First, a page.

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Alex Jones Files for Personal Bankruptcy

Alex Jones speaks into a microphone
Joe Buglewicz/Getty Images

Alex Jones estimates his assets to be worth between $1 to 10 million, and his liabilities to be between $1 to $10 billion.

(CNN) — Right-wing conspiracy theorist Alex Jones filed for personal Chapter 11 bankruptcy protection in a Texas court on Friday, according to court documents.

In the documents, Jones estimates his assets to be worth between $1 to 10 million, and his liabilities to be between $1 to $10 billion. The Infowars host's primary company, Free Speech Systems, also filed for bankruptcy protection in July.

Jones' personal filing comes after he lost a bid in Texas to reduce the nearly $50 million damages award handed down by a jury earlier this year over his false claims about the Sandy Hook Elementary School massacre.

After the 2012 mass shooting, in which 26 people were killed, Jones baselessly repeated that the incident was staged and that the families and first responders were "crisis actors."

A Connecticut attorney representing the families of Sandy Hook victims told CNN that Jones' personal bankruptcy filing "will not work."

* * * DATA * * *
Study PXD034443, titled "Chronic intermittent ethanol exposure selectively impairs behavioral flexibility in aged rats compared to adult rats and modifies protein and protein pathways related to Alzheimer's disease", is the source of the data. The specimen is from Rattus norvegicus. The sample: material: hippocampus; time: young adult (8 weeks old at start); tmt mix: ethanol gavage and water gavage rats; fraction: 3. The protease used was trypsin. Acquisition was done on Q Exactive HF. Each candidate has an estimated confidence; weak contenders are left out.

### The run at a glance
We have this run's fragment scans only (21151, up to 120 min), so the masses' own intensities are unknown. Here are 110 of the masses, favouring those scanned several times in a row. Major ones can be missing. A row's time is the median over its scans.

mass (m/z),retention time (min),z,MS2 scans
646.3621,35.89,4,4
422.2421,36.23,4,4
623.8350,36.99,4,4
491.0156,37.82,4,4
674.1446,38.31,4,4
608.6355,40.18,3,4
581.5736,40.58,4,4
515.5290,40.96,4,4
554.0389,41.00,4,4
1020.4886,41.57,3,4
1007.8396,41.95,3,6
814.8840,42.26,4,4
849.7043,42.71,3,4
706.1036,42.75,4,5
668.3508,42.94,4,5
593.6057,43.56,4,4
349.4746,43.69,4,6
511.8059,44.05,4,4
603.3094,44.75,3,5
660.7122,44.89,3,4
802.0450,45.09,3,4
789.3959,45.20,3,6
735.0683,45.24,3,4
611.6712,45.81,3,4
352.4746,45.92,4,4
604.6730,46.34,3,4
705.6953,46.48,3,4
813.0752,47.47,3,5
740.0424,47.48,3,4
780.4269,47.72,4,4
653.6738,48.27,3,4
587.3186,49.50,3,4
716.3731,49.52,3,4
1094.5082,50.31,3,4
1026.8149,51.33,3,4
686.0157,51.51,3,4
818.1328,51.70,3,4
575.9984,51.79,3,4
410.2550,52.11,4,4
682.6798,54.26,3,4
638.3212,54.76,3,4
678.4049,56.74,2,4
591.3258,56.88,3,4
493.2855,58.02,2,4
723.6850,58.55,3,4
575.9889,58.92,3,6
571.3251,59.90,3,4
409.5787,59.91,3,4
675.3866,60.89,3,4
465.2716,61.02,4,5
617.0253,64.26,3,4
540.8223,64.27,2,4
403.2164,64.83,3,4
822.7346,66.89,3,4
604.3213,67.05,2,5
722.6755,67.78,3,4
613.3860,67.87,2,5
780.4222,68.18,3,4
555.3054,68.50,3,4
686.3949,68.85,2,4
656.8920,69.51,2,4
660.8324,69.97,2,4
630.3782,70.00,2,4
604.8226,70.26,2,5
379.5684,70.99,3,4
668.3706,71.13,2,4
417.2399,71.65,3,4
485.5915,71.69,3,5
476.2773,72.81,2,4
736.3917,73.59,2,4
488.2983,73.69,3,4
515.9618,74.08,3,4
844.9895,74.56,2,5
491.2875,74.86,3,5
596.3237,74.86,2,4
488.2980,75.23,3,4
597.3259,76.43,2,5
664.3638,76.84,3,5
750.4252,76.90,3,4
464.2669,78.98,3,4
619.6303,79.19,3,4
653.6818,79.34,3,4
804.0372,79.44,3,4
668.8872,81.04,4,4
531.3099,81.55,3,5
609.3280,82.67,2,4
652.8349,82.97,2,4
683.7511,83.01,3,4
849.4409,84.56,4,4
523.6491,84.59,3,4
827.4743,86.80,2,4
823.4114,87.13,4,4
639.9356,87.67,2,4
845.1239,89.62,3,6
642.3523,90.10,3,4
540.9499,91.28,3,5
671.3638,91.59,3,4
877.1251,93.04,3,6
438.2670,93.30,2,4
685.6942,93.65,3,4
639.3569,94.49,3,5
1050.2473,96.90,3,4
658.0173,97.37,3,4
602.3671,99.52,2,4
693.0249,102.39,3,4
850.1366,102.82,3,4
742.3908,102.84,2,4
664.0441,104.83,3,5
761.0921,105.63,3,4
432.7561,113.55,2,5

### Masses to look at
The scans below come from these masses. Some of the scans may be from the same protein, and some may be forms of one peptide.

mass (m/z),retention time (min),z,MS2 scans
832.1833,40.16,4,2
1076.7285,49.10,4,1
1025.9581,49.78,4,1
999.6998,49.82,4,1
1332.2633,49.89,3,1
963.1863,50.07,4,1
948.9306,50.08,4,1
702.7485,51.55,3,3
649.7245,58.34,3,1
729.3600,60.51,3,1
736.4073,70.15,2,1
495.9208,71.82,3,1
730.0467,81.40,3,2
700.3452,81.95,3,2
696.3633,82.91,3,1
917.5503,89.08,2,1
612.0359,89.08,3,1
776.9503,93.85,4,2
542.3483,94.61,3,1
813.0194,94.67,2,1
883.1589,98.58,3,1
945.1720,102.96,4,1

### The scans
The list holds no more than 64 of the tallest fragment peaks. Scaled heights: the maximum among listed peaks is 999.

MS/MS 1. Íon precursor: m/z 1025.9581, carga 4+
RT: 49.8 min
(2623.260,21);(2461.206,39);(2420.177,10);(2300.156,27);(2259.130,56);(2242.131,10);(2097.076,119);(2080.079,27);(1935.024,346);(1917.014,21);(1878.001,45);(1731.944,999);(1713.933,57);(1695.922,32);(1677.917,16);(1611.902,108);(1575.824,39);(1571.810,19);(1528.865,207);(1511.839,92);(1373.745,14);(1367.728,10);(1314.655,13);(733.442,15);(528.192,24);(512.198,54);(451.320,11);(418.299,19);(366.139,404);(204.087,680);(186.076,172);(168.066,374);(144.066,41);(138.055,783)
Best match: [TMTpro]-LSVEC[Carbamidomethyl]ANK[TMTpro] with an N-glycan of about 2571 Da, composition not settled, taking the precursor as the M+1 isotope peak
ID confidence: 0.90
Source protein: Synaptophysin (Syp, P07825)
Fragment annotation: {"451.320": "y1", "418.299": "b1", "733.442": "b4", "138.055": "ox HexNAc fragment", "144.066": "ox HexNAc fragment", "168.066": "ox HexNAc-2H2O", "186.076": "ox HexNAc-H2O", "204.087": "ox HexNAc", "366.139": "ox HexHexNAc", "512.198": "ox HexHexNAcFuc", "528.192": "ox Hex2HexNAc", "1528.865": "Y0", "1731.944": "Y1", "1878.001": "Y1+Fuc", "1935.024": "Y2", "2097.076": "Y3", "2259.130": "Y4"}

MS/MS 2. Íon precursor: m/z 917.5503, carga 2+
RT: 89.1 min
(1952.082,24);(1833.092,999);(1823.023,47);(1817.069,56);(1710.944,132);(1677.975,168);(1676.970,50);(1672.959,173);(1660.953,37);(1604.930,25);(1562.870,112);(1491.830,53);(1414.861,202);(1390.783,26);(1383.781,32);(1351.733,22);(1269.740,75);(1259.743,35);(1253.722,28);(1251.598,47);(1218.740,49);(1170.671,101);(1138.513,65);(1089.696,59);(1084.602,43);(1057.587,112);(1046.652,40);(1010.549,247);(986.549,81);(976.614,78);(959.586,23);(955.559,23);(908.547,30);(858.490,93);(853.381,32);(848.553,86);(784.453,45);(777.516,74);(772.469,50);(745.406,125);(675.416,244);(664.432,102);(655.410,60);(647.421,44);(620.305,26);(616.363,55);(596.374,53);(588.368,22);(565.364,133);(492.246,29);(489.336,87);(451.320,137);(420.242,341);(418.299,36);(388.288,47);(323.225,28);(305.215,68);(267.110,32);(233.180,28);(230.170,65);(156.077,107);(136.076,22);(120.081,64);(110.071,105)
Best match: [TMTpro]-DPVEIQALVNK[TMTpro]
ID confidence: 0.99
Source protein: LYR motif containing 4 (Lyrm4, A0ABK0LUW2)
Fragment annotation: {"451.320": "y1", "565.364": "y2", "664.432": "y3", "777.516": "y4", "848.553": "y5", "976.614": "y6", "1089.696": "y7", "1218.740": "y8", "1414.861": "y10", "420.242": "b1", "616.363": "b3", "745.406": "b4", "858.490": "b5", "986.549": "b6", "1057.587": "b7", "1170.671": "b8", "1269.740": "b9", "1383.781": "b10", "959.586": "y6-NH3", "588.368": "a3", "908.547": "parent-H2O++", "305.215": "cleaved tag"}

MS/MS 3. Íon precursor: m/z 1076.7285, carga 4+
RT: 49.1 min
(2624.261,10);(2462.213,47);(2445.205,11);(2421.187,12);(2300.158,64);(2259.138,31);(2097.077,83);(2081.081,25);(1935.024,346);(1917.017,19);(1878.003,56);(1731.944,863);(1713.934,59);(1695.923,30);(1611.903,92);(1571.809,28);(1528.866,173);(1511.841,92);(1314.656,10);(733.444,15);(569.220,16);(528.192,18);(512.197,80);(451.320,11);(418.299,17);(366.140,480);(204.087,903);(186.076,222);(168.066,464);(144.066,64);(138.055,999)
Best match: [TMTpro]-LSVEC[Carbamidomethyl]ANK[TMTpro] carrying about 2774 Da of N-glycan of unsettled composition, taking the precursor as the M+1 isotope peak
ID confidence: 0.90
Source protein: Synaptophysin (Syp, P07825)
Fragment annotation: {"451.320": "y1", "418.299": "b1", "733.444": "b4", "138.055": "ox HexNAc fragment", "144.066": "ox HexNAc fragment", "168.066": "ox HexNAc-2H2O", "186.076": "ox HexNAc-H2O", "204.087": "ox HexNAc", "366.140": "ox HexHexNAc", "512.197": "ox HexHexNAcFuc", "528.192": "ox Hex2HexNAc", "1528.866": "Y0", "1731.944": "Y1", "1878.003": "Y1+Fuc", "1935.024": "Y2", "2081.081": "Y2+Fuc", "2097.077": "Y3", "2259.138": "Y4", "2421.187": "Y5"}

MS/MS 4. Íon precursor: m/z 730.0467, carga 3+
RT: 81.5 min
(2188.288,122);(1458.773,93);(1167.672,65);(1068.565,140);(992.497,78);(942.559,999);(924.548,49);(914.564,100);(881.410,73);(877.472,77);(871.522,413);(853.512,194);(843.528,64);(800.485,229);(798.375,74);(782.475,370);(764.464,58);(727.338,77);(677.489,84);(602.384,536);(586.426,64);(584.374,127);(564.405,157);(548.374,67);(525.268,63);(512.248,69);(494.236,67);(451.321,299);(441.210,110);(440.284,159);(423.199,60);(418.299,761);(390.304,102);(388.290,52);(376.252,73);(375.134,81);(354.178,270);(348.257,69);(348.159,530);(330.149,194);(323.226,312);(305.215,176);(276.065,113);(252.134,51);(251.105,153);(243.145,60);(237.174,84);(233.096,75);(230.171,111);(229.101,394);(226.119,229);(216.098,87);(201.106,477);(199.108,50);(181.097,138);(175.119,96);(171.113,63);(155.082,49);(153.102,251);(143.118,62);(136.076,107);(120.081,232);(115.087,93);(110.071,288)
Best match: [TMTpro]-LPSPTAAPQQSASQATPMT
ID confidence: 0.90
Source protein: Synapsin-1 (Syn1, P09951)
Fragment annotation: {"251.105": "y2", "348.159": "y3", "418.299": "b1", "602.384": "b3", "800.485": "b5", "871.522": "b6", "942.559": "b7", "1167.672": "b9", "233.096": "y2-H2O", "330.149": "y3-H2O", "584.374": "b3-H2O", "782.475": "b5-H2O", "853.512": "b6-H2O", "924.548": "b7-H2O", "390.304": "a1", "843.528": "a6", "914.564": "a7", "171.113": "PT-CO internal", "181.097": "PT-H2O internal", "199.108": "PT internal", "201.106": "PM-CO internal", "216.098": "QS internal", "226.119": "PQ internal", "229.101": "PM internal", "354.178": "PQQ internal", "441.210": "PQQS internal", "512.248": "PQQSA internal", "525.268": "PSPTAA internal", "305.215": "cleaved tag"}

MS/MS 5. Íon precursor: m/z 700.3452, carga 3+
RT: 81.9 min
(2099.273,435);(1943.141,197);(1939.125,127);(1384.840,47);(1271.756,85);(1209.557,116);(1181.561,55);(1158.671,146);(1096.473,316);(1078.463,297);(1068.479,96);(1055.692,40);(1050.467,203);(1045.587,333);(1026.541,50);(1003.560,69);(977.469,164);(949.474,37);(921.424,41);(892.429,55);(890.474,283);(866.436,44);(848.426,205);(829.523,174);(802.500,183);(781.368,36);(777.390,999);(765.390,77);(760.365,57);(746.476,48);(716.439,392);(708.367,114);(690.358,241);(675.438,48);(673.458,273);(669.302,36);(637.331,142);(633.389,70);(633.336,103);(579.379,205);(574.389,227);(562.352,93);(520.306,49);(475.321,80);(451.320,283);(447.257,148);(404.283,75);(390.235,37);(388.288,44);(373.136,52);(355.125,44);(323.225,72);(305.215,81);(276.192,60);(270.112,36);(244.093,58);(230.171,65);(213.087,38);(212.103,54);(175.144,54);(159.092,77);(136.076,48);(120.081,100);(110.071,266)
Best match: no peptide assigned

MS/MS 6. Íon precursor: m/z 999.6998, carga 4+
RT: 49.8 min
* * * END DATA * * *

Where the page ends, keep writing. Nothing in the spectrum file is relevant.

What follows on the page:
"Like every other cowardly move Alex Jones has made, this bankruptcy will not work." attorney Christopher Mattei said in a statement to CNN. "The bankruptcy system does not protect anyone who engages in intentional and egregious attacks on others, as Mr. Jones did. The American judicial system will hold Alex Jones accountable, and we will never stop working to enforce the jury's verdict."

Jones initially lied repeatedly about the 2012 shooting, though he later acknowledged that the massacre had occurred as his lies spawned multiple lawsuits. But he failed to comply with court orders during the discovery process of the lawsuits in Connecticut and Texas, leading the families in each state to win default judgments against him.

The latest Texas judgment adds to a growing list of rulings and trials racking up costs for Jones, who also owes $1.4 billion in a separate Connecticut case brought by eight families of Sandy Hook victims and a first responder. A hearing was expected Friday in Connecticut to discuss Jones' assets.

A trial was held in September and October in Connecticut, and the plaintiffs in that lawsuit throughout the trial described in poignant terms how the lies had prompted unrelenting harassment against them and compounded the emotional agony of losing their loved ones.

Mattei also tweeted Friday in part: "The jury found Alex Jones liable for intentional attacks on the Sandy Hook families, so he can't discharge his debt to them in bankruptcy court."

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